The 1950s and 1960s were the golden era of what was known as science fiction B movies.
Almost anything imaginable was portrayed on the silver screen, from weird brain eating aliens to giant ants to evil robots and more.
In some of those movies, scientists allegedly took the brains from some people and kept them alive and were able to read their thoughts and memories.
The Frankenstein monster was based on the idea of using a brain from a dead person and bringing it back to life in a carefully constructed new body.
It was only fiction, or was it just a precursor of things to be?
A recent report claims that scientists successfully connected the brains of three living people, allowing them to share thoughts and to mentally work as a team to play a Tetris-style game.
(Science Alert) – Neuroscientists have successfully hooked up a three-way brain connection to allow three people share their thoughts – and in this case, play a Tetris-style game. The team thinks this wild experiment could be scaled up to connect whole networks of people, and yes, it’s as weird as it sounds.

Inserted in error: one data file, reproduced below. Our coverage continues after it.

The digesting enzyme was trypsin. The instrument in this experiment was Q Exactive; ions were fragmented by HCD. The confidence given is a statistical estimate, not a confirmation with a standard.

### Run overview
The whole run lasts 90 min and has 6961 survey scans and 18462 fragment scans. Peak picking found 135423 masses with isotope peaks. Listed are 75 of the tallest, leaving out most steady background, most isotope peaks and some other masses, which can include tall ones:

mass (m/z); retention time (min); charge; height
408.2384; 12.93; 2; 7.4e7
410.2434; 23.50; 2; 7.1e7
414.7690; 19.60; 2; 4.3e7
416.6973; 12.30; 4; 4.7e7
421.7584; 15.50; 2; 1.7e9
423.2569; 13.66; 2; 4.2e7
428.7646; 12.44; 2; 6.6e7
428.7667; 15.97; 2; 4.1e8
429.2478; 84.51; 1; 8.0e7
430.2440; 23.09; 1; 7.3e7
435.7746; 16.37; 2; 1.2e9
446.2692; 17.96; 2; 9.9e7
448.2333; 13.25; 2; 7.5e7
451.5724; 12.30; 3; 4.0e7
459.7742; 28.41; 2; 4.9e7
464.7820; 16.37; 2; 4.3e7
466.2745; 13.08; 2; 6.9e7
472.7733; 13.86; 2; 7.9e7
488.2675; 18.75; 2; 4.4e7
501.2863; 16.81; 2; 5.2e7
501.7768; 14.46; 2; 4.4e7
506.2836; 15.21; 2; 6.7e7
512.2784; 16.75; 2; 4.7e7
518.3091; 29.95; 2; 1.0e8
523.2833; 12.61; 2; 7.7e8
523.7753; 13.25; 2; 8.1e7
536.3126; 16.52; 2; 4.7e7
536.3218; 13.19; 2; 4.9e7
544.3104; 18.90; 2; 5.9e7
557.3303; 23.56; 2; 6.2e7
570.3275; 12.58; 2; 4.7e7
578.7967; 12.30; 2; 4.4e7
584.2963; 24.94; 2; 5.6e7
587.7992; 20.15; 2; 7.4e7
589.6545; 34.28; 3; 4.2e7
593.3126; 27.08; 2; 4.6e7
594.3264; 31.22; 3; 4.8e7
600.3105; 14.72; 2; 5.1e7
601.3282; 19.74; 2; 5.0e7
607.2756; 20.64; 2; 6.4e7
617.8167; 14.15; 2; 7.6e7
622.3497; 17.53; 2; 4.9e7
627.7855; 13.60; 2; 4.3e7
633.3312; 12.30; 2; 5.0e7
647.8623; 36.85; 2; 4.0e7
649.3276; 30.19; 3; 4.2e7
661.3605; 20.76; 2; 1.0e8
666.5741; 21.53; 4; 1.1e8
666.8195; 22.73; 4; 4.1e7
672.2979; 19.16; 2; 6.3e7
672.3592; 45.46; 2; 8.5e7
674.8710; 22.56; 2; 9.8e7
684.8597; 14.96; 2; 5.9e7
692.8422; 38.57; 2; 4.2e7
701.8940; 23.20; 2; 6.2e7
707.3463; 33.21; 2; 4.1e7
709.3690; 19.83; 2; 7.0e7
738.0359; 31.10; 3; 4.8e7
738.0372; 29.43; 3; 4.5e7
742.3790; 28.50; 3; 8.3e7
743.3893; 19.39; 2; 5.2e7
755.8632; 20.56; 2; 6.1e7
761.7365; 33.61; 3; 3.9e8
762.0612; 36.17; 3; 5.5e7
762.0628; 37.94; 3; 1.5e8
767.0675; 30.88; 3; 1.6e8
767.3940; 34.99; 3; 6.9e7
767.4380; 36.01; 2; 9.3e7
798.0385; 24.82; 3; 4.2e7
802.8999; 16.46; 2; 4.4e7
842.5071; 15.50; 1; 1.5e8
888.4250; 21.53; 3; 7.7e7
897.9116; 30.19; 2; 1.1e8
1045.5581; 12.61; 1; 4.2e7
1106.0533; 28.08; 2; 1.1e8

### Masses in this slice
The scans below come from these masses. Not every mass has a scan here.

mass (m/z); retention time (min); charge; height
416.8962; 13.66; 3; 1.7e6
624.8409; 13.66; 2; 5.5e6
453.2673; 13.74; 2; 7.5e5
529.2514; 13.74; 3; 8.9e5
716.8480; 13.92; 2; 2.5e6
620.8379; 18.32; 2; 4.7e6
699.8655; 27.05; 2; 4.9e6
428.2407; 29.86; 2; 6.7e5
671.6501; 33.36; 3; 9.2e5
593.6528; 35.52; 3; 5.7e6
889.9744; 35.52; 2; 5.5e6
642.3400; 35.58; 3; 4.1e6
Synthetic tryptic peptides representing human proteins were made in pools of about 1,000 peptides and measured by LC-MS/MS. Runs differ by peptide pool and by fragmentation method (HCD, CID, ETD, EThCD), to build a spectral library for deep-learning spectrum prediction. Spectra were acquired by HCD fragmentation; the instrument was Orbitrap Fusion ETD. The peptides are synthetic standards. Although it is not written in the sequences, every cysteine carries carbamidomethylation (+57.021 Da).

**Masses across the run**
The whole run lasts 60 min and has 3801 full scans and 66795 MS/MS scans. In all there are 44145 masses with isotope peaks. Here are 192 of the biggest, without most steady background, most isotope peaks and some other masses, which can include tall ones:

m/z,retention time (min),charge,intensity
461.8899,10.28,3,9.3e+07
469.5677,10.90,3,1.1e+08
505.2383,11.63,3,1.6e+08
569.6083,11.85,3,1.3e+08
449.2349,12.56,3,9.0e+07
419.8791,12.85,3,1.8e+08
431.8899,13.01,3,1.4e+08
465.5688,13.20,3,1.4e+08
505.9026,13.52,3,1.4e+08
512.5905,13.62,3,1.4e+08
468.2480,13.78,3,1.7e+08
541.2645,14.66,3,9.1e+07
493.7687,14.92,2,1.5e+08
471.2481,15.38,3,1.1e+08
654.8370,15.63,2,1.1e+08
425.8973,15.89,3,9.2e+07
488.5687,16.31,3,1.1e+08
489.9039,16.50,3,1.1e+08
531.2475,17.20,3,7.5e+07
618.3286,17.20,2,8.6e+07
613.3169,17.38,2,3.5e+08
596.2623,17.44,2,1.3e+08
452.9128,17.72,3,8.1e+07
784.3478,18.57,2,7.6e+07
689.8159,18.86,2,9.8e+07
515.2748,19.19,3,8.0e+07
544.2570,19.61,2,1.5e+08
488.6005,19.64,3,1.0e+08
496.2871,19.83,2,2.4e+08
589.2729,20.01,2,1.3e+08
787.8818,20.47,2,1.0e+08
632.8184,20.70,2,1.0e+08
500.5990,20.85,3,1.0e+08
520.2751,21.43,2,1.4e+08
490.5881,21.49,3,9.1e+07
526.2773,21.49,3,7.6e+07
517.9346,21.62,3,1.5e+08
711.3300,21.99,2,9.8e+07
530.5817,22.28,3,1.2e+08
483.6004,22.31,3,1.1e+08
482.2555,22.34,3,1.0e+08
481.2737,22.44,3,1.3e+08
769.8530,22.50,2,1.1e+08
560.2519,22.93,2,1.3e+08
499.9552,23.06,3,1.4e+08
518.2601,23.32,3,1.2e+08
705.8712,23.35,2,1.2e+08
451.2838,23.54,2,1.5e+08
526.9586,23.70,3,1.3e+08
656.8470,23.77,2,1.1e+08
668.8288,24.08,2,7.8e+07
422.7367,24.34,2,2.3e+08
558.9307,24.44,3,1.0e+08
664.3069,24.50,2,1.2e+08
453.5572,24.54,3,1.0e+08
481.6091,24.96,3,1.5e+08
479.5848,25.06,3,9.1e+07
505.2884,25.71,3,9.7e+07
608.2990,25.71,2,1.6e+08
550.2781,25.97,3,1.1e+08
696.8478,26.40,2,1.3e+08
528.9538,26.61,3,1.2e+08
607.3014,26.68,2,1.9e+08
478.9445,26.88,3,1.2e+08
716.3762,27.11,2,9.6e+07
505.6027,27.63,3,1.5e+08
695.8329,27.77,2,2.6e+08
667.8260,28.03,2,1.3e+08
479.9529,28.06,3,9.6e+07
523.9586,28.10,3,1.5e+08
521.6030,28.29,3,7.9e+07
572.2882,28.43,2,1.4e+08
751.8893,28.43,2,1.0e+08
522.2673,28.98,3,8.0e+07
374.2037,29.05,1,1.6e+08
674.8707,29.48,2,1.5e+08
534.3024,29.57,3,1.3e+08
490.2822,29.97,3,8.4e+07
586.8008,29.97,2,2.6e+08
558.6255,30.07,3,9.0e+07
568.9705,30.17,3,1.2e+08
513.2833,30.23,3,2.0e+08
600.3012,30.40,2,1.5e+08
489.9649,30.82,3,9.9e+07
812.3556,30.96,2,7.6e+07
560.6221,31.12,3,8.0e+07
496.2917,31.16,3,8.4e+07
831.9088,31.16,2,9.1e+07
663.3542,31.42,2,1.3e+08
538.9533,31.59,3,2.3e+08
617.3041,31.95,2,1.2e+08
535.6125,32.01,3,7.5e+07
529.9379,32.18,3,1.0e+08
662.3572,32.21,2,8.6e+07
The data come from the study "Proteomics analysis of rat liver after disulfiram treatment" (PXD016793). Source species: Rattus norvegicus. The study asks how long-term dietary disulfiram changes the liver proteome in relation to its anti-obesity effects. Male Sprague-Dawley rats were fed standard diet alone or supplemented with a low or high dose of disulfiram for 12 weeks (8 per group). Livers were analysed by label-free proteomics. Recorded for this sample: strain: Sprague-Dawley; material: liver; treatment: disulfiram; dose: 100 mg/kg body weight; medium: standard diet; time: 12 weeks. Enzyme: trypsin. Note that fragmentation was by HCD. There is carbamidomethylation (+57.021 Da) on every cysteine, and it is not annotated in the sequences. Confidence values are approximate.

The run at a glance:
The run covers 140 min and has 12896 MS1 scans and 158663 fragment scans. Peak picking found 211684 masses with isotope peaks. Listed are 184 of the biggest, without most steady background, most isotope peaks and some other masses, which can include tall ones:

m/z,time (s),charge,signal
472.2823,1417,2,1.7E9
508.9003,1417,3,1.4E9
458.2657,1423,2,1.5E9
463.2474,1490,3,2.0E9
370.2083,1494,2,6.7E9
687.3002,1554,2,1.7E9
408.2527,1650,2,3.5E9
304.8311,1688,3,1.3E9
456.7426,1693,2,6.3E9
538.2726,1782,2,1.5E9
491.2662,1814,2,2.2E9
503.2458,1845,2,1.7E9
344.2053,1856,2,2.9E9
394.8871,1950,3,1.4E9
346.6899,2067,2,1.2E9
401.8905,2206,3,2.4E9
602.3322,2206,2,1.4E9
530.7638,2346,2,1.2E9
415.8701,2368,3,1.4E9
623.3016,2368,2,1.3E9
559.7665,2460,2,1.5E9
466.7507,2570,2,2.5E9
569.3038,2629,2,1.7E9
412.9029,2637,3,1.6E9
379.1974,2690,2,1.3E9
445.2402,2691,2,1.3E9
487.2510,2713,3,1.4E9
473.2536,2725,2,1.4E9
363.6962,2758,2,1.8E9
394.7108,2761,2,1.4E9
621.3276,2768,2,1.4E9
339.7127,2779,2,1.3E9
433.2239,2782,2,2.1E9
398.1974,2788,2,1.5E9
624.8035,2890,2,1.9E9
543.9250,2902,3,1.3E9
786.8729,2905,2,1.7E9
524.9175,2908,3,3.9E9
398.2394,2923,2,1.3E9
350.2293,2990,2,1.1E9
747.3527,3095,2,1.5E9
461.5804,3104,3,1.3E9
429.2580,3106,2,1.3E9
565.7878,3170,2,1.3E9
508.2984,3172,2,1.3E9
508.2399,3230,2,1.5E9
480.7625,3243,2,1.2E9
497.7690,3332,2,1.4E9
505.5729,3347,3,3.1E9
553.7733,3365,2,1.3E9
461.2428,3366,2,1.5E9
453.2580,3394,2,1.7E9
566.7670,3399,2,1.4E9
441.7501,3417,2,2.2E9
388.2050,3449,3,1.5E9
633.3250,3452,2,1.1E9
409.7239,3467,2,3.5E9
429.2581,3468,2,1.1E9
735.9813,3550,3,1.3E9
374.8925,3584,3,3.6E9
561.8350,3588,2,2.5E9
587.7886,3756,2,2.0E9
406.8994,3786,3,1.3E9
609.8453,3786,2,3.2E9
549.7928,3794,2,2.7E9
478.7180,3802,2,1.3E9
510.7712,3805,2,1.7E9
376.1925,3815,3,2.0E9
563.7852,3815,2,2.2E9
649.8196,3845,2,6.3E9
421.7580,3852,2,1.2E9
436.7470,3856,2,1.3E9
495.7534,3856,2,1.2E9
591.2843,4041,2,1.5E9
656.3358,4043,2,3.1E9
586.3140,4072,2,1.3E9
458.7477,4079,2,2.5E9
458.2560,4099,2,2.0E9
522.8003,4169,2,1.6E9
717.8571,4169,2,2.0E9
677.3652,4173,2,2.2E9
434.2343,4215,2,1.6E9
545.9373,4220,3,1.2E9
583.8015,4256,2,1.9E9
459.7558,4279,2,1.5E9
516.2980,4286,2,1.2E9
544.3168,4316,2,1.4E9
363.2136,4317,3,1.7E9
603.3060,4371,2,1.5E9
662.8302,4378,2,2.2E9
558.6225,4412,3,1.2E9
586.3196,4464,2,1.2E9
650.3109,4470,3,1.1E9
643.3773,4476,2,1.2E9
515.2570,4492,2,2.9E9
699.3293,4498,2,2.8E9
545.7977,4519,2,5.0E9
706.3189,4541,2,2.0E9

It works through a combination of electroencephalograms (EEGs), for recording the electrical impulses that indicate brain activity, and transcranial magnetic stimulation (TMS), where neurons are stimulated using magnetic fields.
The researchers behind the new system have dubbed it BrainNet, and say it could eventually be used to connect many different minds together, even across the web.
But apart from opening up strange new methods of communication, BrainNet could actually teach us more about how the human brain functions on a deeper level…
The initial experiments, performed on 5 sets of 3 people each, proved to be over 80% accurate in the brain-brain-brain communication.
At the moment, it only involves a mental flash, known as a phosphene, and the process is slow, but the researchers claim that this is a huge breakthrough in the field of neuroscience
If developed further, it could be used allow for groups of people to solve difficult problems, just by mentally linking with each other.
After ready the reports, I see this as a possible future means to communicate with stroke victims and perhaps people thought to be comatose or clinically dead when they are not dead.
The opinions expressed by columnists are their own and do not necessarily represent the views of Barb Wire.